How many hydrogen cations will be in a solution if you start dissolving 3.4 moles of phosphoric acid?
Phosphoric acid has a chemical formula of `H_3PO_4` .
Assuming it dissociates completely, it will release 3 moles of hydrogen cations for every mole of phosphoric acid dissolved, according to the following chemical reaction:
`H_3PO_4 -> 3 H^+ + PO_4^3-`
Here, 3.4 moles of phosphoric acid were dissolved.Thus, using the stoichiometry and the above mentioned dissociation equation for phosphoric acid, the number of moles of hydrogen cations released are 3 x 3.4 = 10.2 moles of `H^+` .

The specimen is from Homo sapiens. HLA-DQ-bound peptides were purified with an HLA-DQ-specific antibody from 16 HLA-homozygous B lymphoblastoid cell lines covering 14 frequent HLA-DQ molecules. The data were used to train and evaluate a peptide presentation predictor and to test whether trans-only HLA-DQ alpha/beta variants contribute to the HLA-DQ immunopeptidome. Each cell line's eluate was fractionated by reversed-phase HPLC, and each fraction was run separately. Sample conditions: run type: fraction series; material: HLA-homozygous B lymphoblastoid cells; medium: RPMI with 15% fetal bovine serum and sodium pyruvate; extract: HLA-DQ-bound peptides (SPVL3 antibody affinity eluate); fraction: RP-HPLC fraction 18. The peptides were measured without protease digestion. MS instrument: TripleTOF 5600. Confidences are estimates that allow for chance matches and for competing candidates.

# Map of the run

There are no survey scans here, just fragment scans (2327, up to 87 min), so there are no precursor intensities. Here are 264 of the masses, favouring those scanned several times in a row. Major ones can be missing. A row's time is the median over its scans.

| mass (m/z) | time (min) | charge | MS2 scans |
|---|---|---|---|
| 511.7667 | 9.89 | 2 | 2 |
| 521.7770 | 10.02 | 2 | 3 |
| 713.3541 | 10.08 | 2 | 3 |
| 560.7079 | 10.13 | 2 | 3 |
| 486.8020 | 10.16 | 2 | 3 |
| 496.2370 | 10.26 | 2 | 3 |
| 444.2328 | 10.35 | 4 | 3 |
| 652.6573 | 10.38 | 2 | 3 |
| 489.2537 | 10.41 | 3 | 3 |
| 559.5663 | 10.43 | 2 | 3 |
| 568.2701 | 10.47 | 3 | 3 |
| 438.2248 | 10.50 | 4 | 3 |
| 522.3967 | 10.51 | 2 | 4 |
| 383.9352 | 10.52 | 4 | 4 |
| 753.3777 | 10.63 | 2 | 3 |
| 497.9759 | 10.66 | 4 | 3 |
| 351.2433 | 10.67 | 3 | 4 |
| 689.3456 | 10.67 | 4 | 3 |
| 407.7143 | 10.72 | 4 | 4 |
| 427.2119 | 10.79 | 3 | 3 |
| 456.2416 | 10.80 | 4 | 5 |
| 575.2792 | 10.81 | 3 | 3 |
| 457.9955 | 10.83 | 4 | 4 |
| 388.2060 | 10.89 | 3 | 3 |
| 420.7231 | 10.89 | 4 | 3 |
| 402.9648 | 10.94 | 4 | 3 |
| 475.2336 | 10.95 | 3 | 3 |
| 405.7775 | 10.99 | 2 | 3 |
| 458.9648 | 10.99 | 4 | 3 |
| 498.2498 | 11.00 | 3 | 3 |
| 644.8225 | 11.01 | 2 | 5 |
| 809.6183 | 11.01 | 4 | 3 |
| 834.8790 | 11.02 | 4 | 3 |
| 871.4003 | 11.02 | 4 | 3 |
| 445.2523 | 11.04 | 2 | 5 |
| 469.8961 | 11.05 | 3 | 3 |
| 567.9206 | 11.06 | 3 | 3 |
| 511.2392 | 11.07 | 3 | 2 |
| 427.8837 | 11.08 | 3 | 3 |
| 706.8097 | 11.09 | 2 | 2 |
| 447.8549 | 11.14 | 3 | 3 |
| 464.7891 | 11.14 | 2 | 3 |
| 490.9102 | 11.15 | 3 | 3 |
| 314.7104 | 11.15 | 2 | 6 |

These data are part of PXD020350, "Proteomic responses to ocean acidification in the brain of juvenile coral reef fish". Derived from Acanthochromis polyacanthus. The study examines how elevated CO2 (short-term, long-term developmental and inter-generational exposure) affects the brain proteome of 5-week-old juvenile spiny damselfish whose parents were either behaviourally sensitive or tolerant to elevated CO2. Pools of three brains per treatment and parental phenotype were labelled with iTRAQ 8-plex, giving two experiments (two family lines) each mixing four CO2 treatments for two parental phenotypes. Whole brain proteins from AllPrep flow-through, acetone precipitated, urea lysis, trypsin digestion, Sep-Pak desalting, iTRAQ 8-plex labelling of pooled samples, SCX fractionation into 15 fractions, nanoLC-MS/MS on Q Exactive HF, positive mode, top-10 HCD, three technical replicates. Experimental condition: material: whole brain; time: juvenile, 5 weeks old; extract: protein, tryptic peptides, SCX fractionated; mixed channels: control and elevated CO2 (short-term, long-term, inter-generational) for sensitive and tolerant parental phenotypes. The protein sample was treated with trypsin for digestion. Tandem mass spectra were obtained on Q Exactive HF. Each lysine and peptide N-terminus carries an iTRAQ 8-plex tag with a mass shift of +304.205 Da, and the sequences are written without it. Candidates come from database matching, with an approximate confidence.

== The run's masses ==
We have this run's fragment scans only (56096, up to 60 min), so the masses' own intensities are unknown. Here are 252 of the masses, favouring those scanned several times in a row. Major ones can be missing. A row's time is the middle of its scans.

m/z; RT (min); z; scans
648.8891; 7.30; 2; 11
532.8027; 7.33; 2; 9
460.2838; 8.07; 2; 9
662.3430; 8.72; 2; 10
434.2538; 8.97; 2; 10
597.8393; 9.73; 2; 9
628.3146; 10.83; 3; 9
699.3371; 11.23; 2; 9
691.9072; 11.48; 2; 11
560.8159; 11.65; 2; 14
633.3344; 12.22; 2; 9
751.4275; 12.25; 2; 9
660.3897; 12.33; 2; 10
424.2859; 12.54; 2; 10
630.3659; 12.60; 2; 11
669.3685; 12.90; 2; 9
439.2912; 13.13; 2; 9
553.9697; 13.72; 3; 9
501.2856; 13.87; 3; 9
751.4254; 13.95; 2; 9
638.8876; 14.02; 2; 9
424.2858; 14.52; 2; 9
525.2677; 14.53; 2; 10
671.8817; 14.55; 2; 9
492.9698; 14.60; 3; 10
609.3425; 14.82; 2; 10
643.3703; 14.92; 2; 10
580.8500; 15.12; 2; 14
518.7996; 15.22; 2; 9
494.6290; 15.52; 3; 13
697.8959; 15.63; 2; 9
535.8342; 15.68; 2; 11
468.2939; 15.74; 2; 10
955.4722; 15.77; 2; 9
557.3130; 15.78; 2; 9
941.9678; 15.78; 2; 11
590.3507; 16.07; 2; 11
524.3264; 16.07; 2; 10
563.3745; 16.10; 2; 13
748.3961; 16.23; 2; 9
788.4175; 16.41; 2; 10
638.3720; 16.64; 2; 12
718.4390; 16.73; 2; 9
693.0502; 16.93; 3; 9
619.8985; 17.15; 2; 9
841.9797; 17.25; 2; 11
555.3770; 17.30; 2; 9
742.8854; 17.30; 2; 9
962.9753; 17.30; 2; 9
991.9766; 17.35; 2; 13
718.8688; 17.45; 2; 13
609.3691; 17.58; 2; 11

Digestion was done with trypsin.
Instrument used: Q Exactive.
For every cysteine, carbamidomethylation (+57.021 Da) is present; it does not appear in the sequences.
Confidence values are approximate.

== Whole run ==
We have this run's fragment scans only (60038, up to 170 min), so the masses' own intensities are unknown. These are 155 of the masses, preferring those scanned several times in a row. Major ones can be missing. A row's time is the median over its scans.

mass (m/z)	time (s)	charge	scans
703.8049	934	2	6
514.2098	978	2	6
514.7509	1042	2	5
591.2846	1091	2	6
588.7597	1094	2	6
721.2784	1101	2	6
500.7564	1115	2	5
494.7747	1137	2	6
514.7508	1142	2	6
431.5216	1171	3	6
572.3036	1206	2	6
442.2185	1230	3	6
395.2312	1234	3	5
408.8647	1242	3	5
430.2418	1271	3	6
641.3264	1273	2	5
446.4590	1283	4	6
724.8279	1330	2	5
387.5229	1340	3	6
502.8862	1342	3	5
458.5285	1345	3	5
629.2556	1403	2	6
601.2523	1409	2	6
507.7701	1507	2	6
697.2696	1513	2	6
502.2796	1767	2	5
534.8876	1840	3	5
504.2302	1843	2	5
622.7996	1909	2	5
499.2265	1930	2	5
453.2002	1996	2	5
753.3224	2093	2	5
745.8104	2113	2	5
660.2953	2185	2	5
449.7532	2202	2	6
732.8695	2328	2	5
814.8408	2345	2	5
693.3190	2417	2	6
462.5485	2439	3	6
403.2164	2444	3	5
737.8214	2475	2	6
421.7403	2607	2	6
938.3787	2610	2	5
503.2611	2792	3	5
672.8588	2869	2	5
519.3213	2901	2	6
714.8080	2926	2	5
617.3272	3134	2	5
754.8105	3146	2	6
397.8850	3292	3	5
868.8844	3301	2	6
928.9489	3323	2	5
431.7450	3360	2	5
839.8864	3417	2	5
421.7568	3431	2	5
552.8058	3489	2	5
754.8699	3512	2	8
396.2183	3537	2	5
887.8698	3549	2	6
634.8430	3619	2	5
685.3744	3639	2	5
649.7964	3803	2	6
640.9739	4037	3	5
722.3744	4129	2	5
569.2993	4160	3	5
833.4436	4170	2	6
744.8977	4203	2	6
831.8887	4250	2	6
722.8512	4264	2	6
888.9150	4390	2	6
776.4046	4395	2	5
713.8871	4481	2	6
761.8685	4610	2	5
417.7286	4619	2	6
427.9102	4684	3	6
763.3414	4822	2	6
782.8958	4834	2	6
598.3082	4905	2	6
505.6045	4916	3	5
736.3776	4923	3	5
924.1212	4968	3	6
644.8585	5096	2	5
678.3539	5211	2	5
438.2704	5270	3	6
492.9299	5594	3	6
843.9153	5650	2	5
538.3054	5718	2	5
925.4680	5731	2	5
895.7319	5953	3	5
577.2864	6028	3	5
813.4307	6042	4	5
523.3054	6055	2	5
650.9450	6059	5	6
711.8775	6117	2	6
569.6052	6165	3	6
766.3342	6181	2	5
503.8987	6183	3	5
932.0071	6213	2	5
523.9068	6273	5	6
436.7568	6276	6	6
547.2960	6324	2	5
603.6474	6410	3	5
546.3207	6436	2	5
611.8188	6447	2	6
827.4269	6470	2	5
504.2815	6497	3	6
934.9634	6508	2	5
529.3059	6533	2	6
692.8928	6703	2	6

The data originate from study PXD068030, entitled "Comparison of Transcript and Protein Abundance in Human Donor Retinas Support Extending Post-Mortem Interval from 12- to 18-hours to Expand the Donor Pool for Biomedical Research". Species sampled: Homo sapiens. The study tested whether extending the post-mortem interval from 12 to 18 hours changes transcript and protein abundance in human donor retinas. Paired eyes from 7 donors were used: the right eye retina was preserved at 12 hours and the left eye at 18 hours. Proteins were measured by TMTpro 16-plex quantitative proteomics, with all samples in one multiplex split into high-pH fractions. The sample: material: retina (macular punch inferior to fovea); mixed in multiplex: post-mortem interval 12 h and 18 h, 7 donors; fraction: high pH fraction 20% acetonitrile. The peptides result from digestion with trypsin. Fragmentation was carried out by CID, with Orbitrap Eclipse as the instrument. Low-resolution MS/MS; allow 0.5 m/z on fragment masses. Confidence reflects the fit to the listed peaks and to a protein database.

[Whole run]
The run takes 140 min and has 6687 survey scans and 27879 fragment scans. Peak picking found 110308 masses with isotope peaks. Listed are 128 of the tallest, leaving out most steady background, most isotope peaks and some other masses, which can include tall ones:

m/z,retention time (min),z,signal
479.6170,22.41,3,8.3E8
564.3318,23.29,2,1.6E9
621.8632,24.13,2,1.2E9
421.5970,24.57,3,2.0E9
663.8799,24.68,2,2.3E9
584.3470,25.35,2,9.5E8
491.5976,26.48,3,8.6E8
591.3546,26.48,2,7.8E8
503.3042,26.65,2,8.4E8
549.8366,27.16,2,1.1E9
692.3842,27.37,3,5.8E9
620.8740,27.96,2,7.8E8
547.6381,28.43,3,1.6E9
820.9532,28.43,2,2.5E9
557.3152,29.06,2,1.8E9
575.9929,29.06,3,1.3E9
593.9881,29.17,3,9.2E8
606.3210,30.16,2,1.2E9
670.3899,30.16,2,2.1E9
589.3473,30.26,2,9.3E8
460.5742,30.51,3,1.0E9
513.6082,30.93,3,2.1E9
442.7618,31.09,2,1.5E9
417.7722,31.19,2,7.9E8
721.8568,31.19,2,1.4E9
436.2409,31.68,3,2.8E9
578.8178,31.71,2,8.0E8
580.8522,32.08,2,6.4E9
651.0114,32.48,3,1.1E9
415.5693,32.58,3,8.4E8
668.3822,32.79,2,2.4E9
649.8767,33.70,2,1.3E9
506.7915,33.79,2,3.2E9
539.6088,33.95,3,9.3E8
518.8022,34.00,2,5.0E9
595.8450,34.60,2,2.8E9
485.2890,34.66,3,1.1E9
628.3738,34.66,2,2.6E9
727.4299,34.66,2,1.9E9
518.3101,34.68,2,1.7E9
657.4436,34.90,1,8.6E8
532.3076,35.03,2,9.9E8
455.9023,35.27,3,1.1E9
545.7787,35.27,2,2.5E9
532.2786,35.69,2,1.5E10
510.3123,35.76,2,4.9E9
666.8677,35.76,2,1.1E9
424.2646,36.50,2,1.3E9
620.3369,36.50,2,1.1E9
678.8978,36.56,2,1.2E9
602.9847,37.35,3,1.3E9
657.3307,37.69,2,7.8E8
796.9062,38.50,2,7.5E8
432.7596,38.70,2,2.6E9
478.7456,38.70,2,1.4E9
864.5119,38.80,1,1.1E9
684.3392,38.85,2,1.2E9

Each mole of any substance contains an Avogadro's number of atoms, that is, 6.023 x 10^23 atoms.
Here, 10.2 moles of hydrogen cations are in the solution.
or, 10.2 x 6.023 x 10^23 hydrogen cations are in the solution.
Solving this, we get the number of hydrogen cations in the solution as 6.14 x 10^24.
Hope this helps.